Looking to Avoid Fake News? Check Out These High School Journalists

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High school journalists across the country are proof that you’re never too young to start holding people accountable.

Students at Pittsburg High School in Pittsburg, Kansas learned this lesson after their investigation into a newly-hired administrator led to her resignation. Although their incoming principal, Amy Robertson, claimed to have earned degrees from Corllins University, some background research by the reporters for the school’s paper found that this was not an accredited institution.

Last Friday, the students published an article in their newspaper, The Booster Redux, detailing how Robertson’s statements about her qualifications did not add up. On Tuesday, she officially stepped down.

Their investigative work comes at a time when journalists are fact-checking more aggressively than ever, particularly under President Donald Trump, who was explicitly called out by the New York Times for his lies—a term that many news organizations don’t use lightly.

Although scoops about Trump’s tax returns or leaked tapes in which he made derogatory remarks about women didn’t hurt his success during the election, the outcome of The Booster Redux’s work provides some hope that thorough reporting about people in power can cause direct change.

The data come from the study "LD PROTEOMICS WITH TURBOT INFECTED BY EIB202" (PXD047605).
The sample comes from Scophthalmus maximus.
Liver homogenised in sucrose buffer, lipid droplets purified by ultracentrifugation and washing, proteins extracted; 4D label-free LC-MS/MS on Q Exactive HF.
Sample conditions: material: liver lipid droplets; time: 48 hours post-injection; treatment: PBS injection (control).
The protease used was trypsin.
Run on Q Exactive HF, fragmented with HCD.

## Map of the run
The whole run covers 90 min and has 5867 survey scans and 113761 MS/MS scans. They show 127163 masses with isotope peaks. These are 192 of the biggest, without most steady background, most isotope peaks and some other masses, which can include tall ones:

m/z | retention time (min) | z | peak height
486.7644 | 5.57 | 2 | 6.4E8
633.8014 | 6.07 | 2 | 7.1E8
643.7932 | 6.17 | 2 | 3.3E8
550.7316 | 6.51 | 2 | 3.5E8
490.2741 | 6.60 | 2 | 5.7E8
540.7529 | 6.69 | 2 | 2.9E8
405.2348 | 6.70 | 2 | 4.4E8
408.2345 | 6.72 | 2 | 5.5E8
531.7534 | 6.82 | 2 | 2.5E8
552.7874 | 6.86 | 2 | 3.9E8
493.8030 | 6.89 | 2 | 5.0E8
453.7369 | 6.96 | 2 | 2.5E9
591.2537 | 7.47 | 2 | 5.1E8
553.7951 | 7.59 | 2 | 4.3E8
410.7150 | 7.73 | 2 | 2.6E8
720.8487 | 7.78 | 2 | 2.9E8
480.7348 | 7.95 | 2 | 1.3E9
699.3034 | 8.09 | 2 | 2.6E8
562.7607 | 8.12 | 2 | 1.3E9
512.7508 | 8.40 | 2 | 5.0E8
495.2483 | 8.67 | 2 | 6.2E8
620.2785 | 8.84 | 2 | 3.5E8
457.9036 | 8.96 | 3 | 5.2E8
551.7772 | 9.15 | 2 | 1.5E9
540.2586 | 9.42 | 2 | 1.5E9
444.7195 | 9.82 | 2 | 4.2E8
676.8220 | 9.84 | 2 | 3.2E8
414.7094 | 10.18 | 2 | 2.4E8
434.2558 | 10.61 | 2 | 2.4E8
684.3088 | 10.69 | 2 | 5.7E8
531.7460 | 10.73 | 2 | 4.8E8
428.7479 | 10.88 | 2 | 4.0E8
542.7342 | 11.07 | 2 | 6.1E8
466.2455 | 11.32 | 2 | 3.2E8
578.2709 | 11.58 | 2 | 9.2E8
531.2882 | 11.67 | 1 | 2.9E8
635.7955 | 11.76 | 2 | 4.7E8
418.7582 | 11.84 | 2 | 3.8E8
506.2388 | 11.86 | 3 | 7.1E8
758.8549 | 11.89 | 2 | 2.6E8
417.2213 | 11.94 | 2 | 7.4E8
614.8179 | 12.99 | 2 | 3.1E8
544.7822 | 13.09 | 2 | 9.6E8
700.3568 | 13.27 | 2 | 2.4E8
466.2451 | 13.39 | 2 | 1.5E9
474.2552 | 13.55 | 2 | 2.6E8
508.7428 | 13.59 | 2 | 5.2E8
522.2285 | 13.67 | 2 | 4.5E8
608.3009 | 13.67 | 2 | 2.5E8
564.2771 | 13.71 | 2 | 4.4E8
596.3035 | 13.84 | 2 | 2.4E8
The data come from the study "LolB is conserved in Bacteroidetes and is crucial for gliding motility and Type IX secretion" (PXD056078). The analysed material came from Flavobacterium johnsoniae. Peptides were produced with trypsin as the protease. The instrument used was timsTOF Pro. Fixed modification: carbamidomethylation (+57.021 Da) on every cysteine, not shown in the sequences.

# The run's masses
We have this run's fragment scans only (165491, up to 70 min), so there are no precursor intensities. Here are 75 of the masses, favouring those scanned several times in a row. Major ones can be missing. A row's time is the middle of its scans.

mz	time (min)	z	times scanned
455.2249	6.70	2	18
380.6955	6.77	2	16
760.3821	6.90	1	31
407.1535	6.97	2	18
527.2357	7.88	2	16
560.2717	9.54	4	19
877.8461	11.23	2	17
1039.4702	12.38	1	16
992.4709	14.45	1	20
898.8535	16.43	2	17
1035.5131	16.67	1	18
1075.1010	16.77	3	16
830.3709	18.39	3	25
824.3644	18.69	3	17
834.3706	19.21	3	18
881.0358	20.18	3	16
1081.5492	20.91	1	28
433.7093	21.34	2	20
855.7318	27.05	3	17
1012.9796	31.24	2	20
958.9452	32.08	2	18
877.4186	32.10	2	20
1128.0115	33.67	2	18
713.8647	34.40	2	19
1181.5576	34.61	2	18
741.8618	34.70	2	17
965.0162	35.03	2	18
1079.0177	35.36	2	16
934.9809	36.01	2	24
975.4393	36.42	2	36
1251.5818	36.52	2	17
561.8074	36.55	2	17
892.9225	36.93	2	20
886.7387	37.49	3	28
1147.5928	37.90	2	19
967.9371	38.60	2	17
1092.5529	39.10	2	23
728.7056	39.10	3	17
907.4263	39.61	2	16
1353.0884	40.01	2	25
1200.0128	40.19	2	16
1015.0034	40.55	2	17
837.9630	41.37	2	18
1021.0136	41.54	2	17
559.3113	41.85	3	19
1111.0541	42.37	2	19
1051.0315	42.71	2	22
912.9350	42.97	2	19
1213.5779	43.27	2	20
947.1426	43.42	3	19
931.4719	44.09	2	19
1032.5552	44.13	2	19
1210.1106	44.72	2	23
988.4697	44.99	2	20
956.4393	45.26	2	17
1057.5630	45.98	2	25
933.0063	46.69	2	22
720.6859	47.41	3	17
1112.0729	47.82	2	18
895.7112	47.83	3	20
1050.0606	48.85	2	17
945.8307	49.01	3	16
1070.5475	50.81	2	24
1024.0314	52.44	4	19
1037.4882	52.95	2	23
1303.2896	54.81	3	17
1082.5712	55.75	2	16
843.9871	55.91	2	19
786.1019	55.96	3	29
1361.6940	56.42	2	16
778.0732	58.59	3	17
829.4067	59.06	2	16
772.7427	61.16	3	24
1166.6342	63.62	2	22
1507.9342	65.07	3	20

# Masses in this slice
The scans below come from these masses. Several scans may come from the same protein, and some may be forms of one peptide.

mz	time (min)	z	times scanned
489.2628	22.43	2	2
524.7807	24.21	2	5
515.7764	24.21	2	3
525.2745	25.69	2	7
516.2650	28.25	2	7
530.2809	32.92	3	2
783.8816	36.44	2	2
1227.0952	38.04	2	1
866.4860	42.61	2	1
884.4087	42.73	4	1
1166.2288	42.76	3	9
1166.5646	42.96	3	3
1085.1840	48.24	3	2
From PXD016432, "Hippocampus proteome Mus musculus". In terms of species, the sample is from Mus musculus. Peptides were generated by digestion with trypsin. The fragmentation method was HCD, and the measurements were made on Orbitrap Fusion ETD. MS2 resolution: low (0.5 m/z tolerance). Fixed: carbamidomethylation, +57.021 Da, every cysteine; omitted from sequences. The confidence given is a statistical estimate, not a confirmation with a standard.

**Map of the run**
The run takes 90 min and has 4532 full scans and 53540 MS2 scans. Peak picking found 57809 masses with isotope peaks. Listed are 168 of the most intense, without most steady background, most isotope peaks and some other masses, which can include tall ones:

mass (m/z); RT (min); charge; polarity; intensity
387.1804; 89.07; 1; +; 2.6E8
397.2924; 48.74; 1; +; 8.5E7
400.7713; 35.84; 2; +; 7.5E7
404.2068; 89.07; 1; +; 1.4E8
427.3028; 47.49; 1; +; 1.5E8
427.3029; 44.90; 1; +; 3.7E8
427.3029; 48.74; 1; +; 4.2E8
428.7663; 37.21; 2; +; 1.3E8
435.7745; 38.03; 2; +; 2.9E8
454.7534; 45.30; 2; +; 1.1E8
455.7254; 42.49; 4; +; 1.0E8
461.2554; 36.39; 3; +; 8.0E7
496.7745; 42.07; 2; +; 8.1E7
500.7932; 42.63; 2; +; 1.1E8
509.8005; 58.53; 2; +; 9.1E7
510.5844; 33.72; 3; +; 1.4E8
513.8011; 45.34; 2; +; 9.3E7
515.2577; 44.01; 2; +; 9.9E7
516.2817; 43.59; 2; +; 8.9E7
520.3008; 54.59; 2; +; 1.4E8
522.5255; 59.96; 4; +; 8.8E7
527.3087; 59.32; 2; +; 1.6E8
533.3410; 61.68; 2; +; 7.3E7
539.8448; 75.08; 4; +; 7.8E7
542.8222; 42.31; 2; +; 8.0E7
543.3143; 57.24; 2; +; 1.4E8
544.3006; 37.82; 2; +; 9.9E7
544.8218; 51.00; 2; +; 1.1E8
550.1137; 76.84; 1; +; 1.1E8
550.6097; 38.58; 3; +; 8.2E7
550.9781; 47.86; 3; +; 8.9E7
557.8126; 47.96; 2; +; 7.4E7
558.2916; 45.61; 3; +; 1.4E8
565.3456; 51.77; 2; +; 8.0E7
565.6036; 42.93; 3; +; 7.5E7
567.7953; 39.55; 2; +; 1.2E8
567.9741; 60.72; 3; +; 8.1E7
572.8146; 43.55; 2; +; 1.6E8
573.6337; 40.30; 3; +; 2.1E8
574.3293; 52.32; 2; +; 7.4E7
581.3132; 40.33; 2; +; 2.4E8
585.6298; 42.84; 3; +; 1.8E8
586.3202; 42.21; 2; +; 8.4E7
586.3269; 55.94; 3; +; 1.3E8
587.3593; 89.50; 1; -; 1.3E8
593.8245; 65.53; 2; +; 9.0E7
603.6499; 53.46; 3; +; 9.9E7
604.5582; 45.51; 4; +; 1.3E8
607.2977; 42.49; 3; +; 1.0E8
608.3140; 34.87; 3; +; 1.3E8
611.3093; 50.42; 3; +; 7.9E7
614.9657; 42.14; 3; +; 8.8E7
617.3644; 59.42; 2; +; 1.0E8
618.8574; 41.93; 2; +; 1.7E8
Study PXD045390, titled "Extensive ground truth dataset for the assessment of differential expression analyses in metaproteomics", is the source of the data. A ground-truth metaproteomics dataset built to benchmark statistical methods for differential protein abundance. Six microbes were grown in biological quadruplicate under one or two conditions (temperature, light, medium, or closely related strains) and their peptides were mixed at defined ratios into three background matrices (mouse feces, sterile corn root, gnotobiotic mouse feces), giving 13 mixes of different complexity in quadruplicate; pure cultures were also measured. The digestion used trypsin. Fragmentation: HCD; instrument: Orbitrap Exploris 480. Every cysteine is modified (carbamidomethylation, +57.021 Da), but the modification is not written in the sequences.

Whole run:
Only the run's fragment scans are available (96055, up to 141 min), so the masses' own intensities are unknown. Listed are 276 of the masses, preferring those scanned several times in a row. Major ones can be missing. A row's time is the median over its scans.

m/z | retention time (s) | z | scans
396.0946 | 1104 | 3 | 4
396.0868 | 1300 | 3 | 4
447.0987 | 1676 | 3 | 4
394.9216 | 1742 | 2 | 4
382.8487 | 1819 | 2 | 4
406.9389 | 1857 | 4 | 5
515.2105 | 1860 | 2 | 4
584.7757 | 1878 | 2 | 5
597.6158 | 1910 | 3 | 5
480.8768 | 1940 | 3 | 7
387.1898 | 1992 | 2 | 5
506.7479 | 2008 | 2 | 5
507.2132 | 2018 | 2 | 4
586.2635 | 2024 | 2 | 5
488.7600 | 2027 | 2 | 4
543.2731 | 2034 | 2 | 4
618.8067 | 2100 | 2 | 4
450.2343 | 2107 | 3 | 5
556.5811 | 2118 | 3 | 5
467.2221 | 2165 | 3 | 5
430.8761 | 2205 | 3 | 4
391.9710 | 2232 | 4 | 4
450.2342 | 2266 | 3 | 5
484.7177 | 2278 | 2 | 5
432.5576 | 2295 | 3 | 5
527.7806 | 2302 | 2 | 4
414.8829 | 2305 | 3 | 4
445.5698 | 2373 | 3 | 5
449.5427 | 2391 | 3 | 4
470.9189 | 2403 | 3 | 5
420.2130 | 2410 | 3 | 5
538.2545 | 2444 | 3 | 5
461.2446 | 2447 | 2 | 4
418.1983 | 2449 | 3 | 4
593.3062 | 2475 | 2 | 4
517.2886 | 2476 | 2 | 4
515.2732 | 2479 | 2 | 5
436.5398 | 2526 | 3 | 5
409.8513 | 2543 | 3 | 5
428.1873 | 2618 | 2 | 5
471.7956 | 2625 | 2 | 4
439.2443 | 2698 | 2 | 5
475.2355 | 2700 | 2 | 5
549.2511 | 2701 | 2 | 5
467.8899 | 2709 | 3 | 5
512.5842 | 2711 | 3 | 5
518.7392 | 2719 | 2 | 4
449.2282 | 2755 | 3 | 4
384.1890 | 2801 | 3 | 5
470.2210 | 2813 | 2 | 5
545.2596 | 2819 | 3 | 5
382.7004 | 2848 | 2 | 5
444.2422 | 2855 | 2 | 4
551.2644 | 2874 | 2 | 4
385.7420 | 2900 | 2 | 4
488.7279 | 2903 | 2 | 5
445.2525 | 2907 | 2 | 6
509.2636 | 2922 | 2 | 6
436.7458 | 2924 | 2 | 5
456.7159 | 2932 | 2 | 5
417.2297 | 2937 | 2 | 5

Luckily, Pittsburg students aren’t alone. In New York, staff at The Classic, the student newspaper for Townsend Harris High School in Queens, have been shedding light on the troublesome reputation of their interim principal, Rosemarie Jahoda. Jahoda was hit with complaints for unnecessarily tightening regulations and mishandling a case of discrimination against a Muslim student.

Like students at The Booster Redux, writers for The Classic faced resistance from their subject, who avoided answering many questions. An official from the New York City Department of Education, which appointed Jahoda, even referred to the publication as “fake news.” If that sounds familiar, it’s probably because Trump labeled CNN (and other outlets) the same thing at a press conference earlier this year when he refused to take their questions.

Though these aspiring reporters may be getting interested in the field at a time when the media is facing a lot of hostility, at least they’re being prepared to push back against it as early as possible.

Victoria Sheridan
Victoria is an editorial intern at Law Street. She is a senior journalism major and French minor at George Washington University. She’s also an editor at GW’s student newspaper, The Hatchet. In her free time, she is either traveling or planning her next trip abroad. Contact Victoria at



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